Toxoplasmosis is an infection that is caused by contact with a microscopic parasitic organism called Toxoplasma gondii. When contracted by a pregnant woman, it can pose a serious risk to her unborn baby.
Most cases of toxoplasmosis go undiagnosed, because symptoms, if any, resemble those of the flu. Infection is often picked up by eating raw or undercooked meat that is contaminated with the parasite or through exposure to cat feces.
Maternal infection during pregnancy can be transmitted to the fetus causing lesions of the fetal central nervous system.
People can get infected with toxoplasmosis by eating undercooked meat or meat products (lamb, beef, or game, including salami), having contact with soil, or by inhaling or swallowing infected cat litter. When cats (and only cats) become infected with toxoplasmosis, they harbor the toxoplasma "oocytes" in their intestines. These oocytes are excreted through their feces into the cat litter. This is the so-called 'intestinal phase' of the toxoplasma life cycle and it occurs in cats only (wild as well as domesticated cats). The oocytes can be inhaled or swallowed and infect others, or if the cat feces goes into the earth, people and other animals can get it when the soil gets into their mouths. The extraintestinal phase occurs in all infected animals (including cats) who come in contact with the oocytes. Infected animals (including humans) produce "tachyzoites" and, eventually, "bradyzoites" or "zoitocysts." These tacgyzoites, bradyzoites, and zoitocysts reside in muscle, and when you (or other animals) eat undercooked meat, you can get infected.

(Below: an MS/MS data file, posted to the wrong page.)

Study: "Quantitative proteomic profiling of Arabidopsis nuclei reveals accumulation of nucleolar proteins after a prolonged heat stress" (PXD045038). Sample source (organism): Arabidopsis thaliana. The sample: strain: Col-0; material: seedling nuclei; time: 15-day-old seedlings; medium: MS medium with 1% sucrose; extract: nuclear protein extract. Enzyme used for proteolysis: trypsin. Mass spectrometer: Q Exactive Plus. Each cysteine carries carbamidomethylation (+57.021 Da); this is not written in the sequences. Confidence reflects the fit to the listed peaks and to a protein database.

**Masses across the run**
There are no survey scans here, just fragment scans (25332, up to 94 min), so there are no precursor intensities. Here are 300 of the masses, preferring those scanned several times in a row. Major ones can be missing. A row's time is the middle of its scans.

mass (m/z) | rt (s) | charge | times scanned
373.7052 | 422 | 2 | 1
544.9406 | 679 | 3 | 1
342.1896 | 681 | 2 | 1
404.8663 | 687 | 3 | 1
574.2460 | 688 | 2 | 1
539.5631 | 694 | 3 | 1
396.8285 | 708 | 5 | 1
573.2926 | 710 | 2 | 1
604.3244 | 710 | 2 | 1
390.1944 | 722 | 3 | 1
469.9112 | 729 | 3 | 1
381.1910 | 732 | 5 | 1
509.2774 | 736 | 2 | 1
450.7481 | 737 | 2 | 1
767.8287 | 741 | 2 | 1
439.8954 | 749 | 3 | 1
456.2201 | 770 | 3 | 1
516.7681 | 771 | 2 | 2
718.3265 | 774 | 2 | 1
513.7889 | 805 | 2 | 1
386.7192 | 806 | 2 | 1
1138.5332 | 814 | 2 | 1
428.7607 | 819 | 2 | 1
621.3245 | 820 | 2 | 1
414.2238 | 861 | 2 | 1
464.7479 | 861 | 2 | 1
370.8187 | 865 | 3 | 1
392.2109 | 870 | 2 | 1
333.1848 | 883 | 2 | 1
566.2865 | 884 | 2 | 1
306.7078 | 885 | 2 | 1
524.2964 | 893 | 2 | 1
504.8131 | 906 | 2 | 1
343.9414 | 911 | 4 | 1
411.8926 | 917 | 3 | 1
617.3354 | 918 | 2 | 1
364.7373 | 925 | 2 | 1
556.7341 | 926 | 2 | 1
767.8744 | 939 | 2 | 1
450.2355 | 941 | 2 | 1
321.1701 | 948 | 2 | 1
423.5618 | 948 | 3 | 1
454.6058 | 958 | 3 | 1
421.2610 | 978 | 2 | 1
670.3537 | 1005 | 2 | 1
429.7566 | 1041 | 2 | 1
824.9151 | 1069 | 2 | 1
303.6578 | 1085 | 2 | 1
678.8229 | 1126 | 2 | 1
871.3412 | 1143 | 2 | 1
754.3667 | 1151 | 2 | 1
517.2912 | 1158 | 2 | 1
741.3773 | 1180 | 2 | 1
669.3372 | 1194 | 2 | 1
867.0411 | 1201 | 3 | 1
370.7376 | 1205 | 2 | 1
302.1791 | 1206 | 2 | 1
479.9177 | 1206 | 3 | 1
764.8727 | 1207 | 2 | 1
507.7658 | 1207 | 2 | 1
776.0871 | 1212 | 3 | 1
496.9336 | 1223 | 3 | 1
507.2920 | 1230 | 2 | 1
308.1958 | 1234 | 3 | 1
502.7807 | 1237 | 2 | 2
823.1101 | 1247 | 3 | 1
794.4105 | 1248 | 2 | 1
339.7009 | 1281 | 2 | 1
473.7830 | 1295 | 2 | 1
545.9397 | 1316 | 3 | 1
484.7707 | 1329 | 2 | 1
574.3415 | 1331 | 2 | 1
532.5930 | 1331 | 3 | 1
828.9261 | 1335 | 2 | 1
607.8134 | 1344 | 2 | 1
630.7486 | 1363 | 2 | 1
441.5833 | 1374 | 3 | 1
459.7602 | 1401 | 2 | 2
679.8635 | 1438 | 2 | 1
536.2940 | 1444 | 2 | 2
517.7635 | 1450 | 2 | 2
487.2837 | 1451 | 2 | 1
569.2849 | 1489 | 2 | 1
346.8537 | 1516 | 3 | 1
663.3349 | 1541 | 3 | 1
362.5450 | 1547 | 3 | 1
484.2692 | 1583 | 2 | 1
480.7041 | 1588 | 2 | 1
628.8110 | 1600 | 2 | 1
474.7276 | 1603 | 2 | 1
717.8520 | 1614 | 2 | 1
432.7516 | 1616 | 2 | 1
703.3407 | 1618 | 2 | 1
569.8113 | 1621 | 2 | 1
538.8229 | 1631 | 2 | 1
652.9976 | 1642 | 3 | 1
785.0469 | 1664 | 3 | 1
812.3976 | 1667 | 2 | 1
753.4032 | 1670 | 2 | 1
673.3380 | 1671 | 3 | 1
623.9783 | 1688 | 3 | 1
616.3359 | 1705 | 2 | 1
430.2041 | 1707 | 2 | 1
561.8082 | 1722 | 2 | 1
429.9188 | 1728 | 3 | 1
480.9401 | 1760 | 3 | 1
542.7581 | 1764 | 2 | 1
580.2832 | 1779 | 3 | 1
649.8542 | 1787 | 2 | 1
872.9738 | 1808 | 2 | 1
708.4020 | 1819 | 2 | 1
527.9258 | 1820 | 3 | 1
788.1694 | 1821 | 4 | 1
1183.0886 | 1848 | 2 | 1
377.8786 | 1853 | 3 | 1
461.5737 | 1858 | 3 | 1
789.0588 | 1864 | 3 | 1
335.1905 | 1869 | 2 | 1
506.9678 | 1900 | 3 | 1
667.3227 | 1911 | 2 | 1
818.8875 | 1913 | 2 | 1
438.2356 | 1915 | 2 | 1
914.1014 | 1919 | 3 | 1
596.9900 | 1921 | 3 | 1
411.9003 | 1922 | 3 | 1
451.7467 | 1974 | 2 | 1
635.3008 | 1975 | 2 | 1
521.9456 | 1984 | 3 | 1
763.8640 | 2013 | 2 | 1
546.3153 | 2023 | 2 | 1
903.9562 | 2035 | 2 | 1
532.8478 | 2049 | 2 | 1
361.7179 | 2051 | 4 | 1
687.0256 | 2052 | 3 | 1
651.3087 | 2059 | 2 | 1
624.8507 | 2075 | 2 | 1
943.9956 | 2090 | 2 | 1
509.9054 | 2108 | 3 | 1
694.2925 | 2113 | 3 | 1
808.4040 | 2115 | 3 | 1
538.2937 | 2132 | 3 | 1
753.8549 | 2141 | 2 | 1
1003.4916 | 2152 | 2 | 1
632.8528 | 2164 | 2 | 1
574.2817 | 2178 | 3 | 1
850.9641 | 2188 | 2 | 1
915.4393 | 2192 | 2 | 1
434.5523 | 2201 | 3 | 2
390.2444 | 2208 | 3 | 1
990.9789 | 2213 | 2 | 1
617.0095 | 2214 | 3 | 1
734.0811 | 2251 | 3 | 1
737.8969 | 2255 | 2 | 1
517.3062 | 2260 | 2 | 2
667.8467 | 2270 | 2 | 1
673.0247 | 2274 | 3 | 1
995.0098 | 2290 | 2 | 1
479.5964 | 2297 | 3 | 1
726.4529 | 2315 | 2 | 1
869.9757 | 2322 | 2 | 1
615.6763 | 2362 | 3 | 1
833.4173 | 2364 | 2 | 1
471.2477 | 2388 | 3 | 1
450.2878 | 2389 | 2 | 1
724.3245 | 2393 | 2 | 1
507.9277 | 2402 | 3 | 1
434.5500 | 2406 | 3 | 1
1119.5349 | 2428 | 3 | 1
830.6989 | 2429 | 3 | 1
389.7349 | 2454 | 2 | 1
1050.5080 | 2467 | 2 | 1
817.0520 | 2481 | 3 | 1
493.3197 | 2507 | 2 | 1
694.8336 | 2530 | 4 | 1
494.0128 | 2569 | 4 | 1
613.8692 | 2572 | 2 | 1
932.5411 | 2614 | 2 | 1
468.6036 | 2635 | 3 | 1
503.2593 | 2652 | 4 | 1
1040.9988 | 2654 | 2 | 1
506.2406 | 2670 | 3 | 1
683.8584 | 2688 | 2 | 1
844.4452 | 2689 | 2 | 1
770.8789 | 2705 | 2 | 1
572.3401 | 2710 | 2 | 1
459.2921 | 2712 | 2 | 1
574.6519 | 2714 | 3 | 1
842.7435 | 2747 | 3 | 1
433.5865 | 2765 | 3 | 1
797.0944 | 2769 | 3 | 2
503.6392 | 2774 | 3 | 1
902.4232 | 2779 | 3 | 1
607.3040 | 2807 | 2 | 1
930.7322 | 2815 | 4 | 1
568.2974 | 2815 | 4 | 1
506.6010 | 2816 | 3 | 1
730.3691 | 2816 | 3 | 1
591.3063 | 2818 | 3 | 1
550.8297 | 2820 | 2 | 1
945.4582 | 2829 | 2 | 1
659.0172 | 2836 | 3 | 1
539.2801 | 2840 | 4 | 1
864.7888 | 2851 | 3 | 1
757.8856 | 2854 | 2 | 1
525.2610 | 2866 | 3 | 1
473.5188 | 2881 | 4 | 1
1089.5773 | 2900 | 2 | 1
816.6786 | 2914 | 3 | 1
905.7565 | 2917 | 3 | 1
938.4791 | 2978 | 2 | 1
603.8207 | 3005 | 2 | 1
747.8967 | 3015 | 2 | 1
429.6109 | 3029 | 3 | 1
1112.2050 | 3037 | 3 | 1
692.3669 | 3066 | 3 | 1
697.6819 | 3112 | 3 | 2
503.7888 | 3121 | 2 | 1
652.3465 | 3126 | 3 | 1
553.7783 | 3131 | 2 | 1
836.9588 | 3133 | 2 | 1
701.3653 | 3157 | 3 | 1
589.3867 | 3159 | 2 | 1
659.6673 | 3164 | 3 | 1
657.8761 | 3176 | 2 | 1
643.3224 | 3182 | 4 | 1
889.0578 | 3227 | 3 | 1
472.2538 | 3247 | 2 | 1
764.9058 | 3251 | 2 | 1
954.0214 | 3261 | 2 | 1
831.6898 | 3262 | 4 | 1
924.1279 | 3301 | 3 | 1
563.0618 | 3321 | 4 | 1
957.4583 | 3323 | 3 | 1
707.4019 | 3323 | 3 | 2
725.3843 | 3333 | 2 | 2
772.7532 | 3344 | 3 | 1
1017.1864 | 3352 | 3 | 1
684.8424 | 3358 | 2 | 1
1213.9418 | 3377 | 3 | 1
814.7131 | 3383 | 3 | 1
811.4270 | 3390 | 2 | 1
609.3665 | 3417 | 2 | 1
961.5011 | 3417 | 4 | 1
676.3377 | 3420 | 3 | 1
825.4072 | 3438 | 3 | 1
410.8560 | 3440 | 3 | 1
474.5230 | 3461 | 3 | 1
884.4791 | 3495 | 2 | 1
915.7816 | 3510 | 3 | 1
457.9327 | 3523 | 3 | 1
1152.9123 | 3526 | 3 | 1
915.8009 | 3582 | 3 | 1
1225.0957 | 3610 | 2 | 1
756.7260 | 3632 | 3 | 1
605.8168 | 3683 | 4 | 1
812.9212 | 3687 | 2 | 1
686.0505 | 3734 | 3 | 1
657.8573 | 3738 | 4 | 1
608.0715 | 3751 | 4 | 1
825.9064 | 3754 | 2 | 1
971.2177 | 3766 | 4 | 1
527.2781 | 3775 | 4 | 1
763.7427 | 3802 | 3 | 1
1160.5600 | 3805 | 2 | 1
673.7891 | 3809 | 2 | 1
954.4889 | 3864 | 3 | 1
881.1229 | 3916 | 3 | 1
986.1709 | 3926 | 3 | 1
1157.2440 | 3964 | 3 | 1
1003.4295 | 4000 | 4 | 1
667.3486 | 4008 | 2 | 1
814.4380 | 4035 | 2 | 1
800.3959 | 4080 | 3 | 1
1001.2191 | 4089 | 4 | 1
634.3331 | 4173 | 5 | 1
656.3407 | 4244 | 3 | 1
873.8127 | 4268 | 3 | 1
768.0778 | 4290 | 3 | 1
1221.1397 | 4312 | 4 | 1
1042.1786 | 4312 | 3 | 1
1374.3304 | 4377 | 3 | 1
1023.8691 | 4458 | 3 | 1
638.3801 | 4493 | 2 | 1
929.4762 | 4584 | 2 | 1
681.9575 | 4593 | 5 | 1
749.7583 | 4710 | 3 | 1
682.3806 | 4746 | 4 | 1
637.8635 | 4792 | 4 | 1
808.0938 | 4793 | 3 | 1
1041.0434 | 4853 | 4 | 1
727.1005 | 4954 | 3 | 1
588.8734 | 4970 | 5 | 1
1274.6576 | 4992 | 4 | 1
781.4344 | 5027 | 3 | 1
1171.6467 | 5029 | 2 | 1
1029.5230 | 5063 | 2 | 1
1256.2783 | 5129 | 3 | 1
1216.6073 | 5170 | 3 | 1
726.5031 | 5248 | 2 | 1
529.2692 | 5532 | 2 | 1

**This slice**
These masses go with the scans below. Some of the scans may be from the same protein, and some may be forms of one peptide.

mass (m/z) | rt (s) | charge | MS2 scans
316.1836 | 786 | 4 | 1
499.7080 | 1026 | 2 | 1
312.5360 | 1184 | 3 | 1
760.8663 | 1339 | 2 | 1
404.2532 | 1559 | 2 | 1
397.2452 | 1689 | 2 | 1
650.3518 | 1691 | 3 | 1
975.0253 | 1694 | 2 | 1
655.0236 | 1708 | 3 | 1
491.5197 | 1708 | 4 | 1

You can also get infected with toxoplasma by putting infected soil into your mouth (always wash your hands!) or by eating undercooked meat (including salami and other similar foods) from an animal who has become infected. Cats are the only animals excreting the oocytes in their feces.
Should I get tested?
There is no recommendation to routinely test all pregnant women for toxoplasmosis.
The problem with getting tested for the first time in pregnancy is that if you test positive sometimes it's difficult to find out exactly when the infection happened.
A good time to be tested is therefore before pregnancy. If you test positive, then you know you have partial immunity. If you test negative, then becoming infected for the first time during pregnancy may pose a risk to the fetus.
In areas where infections are high (eg in France or Germany), women who initially test negative are often tested again early in the third trimester (around 288 weeks of the pregnancy) to confirm that they have not become infected since the last examination.
If you test positive for the IgM immunoglobulin then a more recent infection is possible and additional testing in specialized laboratories are need to find out more about when the initial infection happened.